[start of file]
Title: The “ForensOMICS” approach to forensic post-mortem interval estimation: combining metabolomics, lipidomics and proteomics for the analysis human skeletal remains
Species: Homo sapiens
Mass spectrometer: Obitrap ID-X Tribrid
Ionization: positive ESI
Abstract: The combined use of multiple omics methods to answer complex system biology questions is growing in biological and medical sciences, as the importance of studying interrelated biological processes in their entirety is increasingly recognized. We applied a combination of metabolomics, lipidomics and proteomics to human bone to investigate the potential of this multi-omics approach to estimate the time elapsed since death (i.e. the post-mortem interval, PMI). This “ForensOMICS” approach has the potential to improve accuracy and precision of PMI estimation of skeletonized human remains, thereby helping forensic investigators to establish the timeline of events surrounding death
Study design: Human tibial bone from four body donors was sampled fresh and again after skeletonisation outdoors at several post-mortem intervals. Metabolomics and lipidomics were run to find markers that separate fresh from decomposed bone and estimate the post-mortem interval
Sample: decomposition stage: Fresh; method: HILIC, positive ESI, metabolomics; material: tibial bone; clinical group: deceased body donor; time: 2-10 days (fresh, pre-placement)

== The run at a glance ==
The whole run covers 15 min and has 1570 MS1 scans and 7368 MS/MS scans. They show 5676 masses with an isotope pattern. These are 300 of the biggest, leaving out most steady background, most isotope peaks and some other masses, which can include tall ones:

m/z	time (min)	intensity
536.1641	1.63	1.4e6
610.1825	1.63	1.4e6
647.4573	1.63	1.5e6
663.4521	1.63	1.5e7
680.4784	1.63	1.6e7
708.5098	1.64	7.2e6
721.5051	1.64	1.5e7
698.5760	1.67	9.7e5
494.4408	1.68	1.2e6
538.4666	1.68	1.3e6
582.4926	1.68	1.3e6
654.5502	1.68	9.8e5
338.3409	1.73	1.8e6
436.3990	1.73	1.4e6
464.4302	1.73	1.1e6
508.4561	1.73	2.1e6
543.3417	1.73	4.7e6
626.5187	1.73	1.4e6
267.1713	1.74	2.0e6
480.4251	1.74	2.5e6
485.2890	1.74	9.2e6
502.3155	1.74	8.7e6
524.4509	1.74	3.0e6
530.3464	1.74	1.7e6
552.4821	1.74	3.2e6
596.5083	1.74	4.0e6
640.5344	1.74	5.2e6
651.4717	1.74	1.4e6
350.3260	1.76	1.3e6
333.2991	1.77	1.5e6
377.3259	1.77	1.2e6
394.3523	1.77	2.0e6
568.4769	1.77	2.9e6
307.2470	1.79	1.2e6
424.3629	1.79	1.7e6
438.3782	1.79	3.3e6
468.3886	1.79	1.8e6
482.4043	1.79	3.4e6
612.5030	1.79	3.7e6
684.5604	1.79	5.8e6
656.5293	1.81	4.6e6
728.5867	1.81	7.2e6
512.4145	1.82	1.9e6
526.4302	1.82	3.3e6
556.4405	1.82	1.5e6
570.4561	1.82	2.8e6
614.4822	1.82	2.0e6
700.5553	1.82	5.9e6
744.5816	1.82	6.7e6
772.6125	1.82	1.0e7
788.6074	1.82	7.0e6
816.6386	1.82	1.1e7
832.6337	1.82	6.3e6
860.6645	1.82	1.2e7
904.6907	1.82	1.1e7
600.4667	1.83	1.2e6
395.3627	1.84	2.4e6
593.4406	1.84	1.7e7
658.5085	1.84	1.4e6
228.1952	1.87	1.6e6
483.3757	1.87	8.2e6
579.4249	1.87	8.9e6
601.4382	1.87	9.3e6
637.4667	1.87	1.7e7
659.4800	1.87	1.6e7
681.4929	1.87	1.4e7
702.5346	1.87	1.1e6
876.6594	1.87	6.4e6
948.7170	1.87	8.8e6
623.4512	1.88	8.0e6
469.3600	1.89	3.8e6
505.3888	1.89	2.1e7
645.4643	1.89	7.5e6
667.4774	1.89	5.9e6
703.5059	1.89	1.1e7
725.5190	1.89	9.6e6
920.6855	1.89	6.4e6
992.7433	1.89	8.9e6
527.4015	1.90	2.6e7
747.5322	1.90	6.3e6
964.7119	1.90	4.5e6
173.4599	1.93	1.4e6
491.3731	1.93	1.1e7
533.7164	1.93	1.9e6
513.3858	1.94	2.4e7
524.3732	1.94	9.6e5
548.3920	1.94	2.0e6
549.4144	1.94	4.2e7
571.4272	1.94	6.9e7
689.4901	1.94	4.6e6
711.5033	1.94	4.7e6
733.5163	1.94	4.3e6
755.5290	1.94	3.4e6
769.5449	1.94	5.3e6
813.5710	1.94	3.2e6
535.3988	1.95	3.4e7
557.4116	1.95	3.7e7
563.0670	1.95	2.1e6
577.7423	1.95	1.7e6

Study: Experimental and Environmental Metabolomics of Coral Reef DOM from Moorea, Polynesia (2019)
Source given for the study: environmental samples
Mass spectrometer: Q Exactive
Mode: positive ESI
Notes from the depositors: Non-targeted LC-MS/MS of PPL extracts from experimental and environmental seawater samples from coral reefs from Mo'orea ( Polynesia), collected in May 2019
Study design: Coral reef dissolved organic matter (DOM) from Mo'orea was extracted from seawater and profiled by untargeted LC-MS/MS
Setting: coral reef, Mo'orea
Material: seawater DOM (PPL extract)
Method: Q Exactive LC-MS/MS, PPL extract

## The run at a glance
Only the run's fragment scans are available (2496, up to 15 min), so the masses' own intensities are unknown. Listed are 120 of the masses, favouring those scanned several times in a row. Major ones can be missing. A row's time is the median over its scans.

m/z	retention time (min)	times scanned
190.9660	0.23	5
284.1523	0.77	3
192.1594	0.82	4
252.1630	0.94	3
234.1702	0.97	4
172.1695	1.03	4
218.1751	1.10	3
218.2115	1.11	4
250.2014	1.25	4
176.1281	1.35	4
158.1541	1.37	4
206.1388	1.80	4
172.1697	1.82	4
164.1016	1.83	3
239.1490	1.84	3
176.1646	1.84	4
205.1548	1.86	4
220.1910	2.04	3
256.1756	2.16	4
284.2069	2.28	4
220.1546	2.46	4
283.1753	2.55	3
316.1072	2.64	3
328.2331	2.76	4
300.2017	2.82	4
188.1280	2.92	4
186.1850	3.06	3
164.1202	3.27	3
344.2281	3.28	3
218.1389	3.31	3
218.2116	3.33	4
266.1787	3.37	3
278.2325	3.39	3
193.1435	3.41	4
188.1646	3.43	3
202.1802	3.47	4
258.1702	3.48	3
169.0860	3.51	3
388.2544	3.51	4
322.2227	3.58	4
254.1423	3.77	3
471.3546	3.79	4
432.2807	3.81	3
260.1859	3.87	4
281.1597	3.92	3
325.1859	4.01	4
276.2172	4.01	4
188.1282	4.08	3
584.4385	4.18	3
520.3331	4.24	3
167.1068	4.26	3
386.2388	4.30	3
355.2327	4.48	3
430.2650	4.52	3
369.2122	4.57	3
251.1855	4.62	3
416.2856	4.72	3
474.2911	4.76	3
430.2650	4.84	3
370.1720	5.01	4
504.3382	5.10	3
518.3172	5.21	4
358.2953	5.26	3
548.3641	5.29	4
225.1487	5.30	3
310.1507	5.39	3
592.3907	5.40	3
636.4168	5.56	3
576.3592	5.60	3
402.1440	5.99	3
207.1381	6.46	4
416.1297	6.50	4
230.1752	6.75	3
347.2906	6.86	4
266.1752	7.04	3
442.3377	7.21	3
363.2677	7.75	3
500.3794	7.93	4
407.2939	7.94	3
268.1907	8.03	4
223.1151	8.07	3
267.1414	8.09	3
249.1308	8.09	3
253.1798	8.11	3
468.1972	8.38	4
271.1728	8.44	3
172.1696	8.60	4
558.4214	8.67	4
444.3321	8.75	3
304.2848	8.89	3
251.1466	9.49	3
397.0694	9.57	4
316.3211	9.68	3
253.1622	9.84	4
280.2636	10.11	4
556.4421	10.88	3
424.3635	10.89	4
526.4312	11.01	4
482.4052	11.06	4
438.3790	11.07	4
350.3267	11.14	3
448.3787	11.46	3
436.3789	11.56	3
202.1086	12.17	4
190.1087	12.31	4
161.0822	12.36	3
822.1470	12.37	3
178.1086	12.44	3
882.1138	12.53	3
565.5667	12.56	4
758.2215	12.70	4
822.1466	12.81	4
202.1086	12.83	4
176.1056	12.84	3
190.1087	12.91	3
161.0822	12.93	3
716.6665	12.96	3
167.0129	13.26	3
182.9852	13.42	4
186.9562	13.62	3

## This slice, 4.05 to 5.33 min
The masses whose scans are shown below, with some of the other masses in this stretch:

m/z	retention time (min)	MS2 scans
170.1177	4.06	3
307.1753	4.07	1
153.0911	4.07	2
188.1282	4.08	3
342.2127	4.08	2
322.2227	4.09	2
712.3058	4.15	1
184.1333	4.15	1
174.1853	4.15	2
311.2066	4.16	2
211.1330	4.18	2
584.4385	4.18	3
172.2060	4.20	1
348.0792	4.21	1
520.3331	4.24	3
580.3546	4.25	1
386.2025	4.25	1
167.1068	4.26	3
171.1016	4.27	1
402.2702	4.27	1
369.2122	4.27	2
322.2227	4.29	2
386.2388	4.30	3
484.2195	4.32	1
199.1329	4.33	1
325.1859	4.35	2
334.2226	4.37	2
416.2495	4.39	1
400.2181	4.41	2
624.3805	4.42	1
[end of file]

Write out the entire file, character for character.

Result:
Title: The “ForensOMICS” approach to forensic post-mortem interval estimation: combining metabolomics, lipidomics and proteomics for the analysis human skeletal remains
Species: Homo sapiens
Mass spectrometer: Obitrap ID-X Tribrid
Ionization: positive ESI
Abstract: The combined use of multiple omics methods to answer complex system biology questions is growing in biological and medical sciences, as the importance of studying interrelated biological processes in their entirety is increasingly recognized. We applied a combination of metabolomics, lipidomics and proteomics to human bone to investigate the potential of this multi-omics approach to estimate the time elapsed since death (i.e. the post-mortem interval, PMI). This “ForensOMICS” approach has the potential to improve accuracy and precision of PMI estimation of skeletonized human remains, thereby helping forensic investigators to establish the timeline of events surrounding death
Study design: Human tibial bone from four body donors was sampled fresh and again after skeletonisation outdoors at several post-mortem intervals. Metabolomics and lipidomics were run to find markers that separate fresh from decomposed bone and estimate the post-mortem interval
Sample: decomposition stage: Fresh; method: HILIC, positive ESI, metabolomics; material: tibial bone; clinical group: deceased body donor; time: 2-10 days (fresh, pre-placement)

== The run at a glance ==
The whole run covers 15 min and has 1570 MS1 scans and 7368 MS/MS scans. They show 5676 masses with an isotope pattern. These are 300 of the biggest, leaving out most steady background, most isotope peaks and some other masses, which can include tall ones:

m/z	time (min)	intensity
536.1641	1.63	1.4e6
610.1825	1.63	1.4e6
647.4573	1.63	1.5e6
663.4521	1.63	1.5e7
680.4784	1.63	1.6e7
708.5098	1.64	7.2e6
721.5051	1.64	1.5e7
698.5760	1.67	9.7e5
494.4408	1.68	1.2e6
538.4666	1.68	1.3e6
582.4926	1.68	1.3e6
654.5502	1.68	9.8e5
338.3409	1.73	1.8e6
436.3990	1.73	1.4e6
464.4302	1.73	1.1e6
508.4561	1.73	2.1e6
543.3417	1.73	4.7e6
626.5187	1.73	1.4e6
267.1713	1.74	2.0e6
480.4251	1.74	2.5e6
485.2890	1.74	9.2e6
502.3155	1.74	8.7e6
524.4509	1.74	3.0e6
530.3464	1.74	1.7e6
552.4821	1.74	3.2e6
596.5083	1.74	4.0e6
640.5344	1.74	5.2e6
651.4717	1.74	1.4e6
350.3260	1.76	1.3e6
333.2991	1.77	1.5e6
377.3259	1.77	1.2e6
394.3523	1.77	2.0e6
568.4769	1.77	2.9e6
307.2470	1.79	1.2e6
424.3629	1.79	1.7e6
438.3782	1.79	3.3e6
468.3886	1.79	1.8e6
482.4043	1.79	3.4e6
612.5030	1.79	3.7e6
684.5604	1.79	5.8e6
656.5293	1.81	4.6e6
728.5867	1.81	7.2e6
512.4145	1.82	1.9e6
526.4302	1.82	3.3e6
556.4405	1.82	1.5e6
570.4561	1.82	2.8e6
614.4822	1.82	2.0e6
700.5553	1.82	5.9e6
744.5816	1.82	6.7e6
772.6125	1.82	1.0e7
788.6074	1.82	7.0e6
816.6386	1.82	1.1e7
832.6337	1.82	6.3e6
860.6645	1.82	1.2e7
904.6907	1.82	1.1e7
600.4667	1.83	1.2e6
395.3627	1.84	2.4e6
593.4406	1.84	1.7e7
658.5085	1.84	1.4e6
228.1952	1.87	1.6e6
483.3757	1.87	8.2e6
579.4249	1.87	8.9e6
601.4382	1.87	9.3e6
637.4667	1.87	1.7e7
659.4800	1.87	1.6e7
681.4929	1.87	1.4e7
702.5346	1.87	1.1e6
876.6594	1.87	6.4e6
948.7170	1.87	8.8e6
623.4512	1.88	8.0e6
469.3600	1.89	3.8e6
505.3888	1.89	2.1e7
645.4643	1.89	7.5e6
667.4774	1.89	5.9e6
703.5059	1.89	1.1e7
725.5190	1.89	9.6e6
920.6855	1.89	6.4e6
992.7433	1.89	8.9e6
527.4015	1.90	2.6e7
747.5322	1.90	6.3e6
964.7119	1.90	4.5e6
173.4599	1.93	1.4e6
491.3731	1.93	1.1e7
533.7164	1.93	1.9e6
513.3858	1.94	2.4e7
524.3732	1.94	9.6e5
548.3920	1.94	2.0e6
549.4144	1.94	4.2e7
571.4272	1.94	6.9e7
689.4901	1.94	4.6e6
711.5033	1.94	4.7e6
733.5163	1.94	4.3e6
755.5290	1.94	3.4e6
769.5449	1.94	5.3e6
813.5710	1.94	3.2e6
535.3988	1.95	3.4e7
557.4116	1.95	3.7e7
563.0670	1.95	2.1e6
577.7423	1.95	1.7e6

Study: Experimental and Environmental Metabolomics of Coral Reef DOM from Moorea, Polynesia (2019)
Source given for the study: environmental samples
Mass spectrometer: Q Exactive
Mode: positive ESI
Notes from the depositors: Non-targeted LC-MS/MS of PPL extracts from experimental and environmental seawater samples from coral reefs from Mo'orea ( Polynesia), collected in May 2019
Study design: Coral reef dissolved organic matter (DOM) from Mo'orea was extracted from seawater and profiled by untargeted LC-MS/MS
Setting: coral reef, Mo'orea
Material: seawater DOM (PPL extract)
Method: Q Exactive LC-MS/MS, PPL extract

## The run at a glance
Only the run's fragment scans are available (2496, up to 15 min), so the masses' own intensities are unknown. Listed are 120 of the masses, favouring those scanned several times in a row. Major ones can be missing. A row's time is the median over its scans.

m/z	retention time (min)	times scanned
190.9660	0.23	5
284.1523	0.77	3
192.1594	0.82	4
252.1630	0.94	3
234.1702	0.97	4
172.1695	1.03	4
218.1751	1.10	3
218.2115	1.11	4
250.2014	1.25	4
176.1281	1.35	4
158.1541	1.37	4
206.1388	1.80	4
172.1697	1.82	4
164.1016	1.83	3
239.1490	1.84	3
176.1646	1.84	4
205.1548	1.86	4
220.1910	2.04	3
256.1756	2.16	4
284.2069	2.28	4
220.1546	2.46	4
283.1753	2.55	3
316.1072	2.64	3
328.2331	2.76	4
300.2017	2.82	4
188.1280	2.92	4
186.1850	3.06	3
164.1202	3.27	3
344.2281	3.28	3
218.1389	3.31	3
218.2116	3.33	4
266.1787	3.37	3
278.2325	3.39	3
193.1435	3.41	4
188.1646	3.43	3
202.1802	3.47	4
258.1702	3.48	3
169.0860	3.51	3
388.2544	3.51	4
322.2227	3.58	4
254.1423	3.77	3
471.3546	3.79	4
432.2807	3.81	3
260.1859	3.87	4
281.1597	3.92	3
325.1859	4.01	4
276.2172	4.01	4
188.1282	4.08	3
584.4385	4.18	3
520.3331	4.24	3
167.1068	4.26	3
386.2388	4.30	3
355.2327	4.48	3
430.2650	4.52	3
369.2122	4.57	3
251.1855	4.62	3
416.2856	4.72	3
474.2911	4.76	3
430.2650	4.84	3
370.1720	5.01	4
504.3382	5.10	3
518.3172	5.21	4
358.2953	5.26	3
548.3641	5.29	4
225.1487	5.30	3
310.1507	5.39	3
592.3907	5.40	3
636.4168	5.56	3
576.3592	5.60	3
402.1440	5.99	3
207.1381	6.46	4
416.1297	6.50	4
230.1752	6.75	3
347.2906	6.86	4
266.1752	7.04	3
442.3377	7.21	3
363.2677	7.75	3
500.3794	7.93	4
407.2939	7.94	3
268.1907	8.03	4
223.1151	8.07	3
267.1414	8.09	3
249.1308	8.09	3
253.1798	8.11	3
468.1972	8.38	4
271.1728	8.44	3
172.1696	8.60	4
558.4214	8.67	4
444.3321	8.75	3
304.2848	8.89	3
251.1466	9.49	3
397.0694	9.57	4
316.3211	9.68	3
253.1622	9.84	4
280.2636	10.11	4
556.4421	10.88	3
424.3635	10.89	4
526.4312	11.01	4
482.4052	11.06	4
438.3790	11.07	4
350.3267	11.14	3
448.3787	11.46	3
436.3789	11.56	3
202.1086	12.17	4
190.1087	12.31	4
161.0822	12.36	3
822.1470	12.37	3
178.1086	12.44	3
882.1138	12.53	3
565.5667	12.56	4
758.2215	12.70	4
822.1466	12.81	4
202.1086	12.83	4
176.1056	12.84	3
190.1087	12.91	3
161.0822	12.93	3
716.6665	12.96	3
167.0129	13.26	3
182.9852	13.42	4
186.9562	13.62	3

## This slice, 4.05 to 5.33 min
The masses whose scans are shown below, with some of the other masses in this stretch:

m/z	retention time (min)	MS2 scans
170.1177	4.06	3
307.1753	4.07	1
153.0911	4.07	2
188.1282	4.08	3
342.2127	4.08	2
322.2227	4.09	2
712.3058	4.15	1
184.1333	4.15	1
174.1853	4.15	2
311.2066	4.16	2
211.1330	4.18	2
584.4385	4.18	3
172.2060	4.20	1
348.0792	4.21	1
520.3331	4.24	3
580.3546	4.25	1
386.2025	4.25	1
167.1068	4.26	3
171.1016	4.27	1
402.2702	4.27	1
369.2122	4.27	2
322.2227	4.29	2
386.2388	4.30	3
484.2195	4.32	1
199.1329	4.33	1
325.1859	4.35	2
334.2226	4.37	2
416.2495	4.39	1
400.2181	4.41	2
624.3805	4.42	1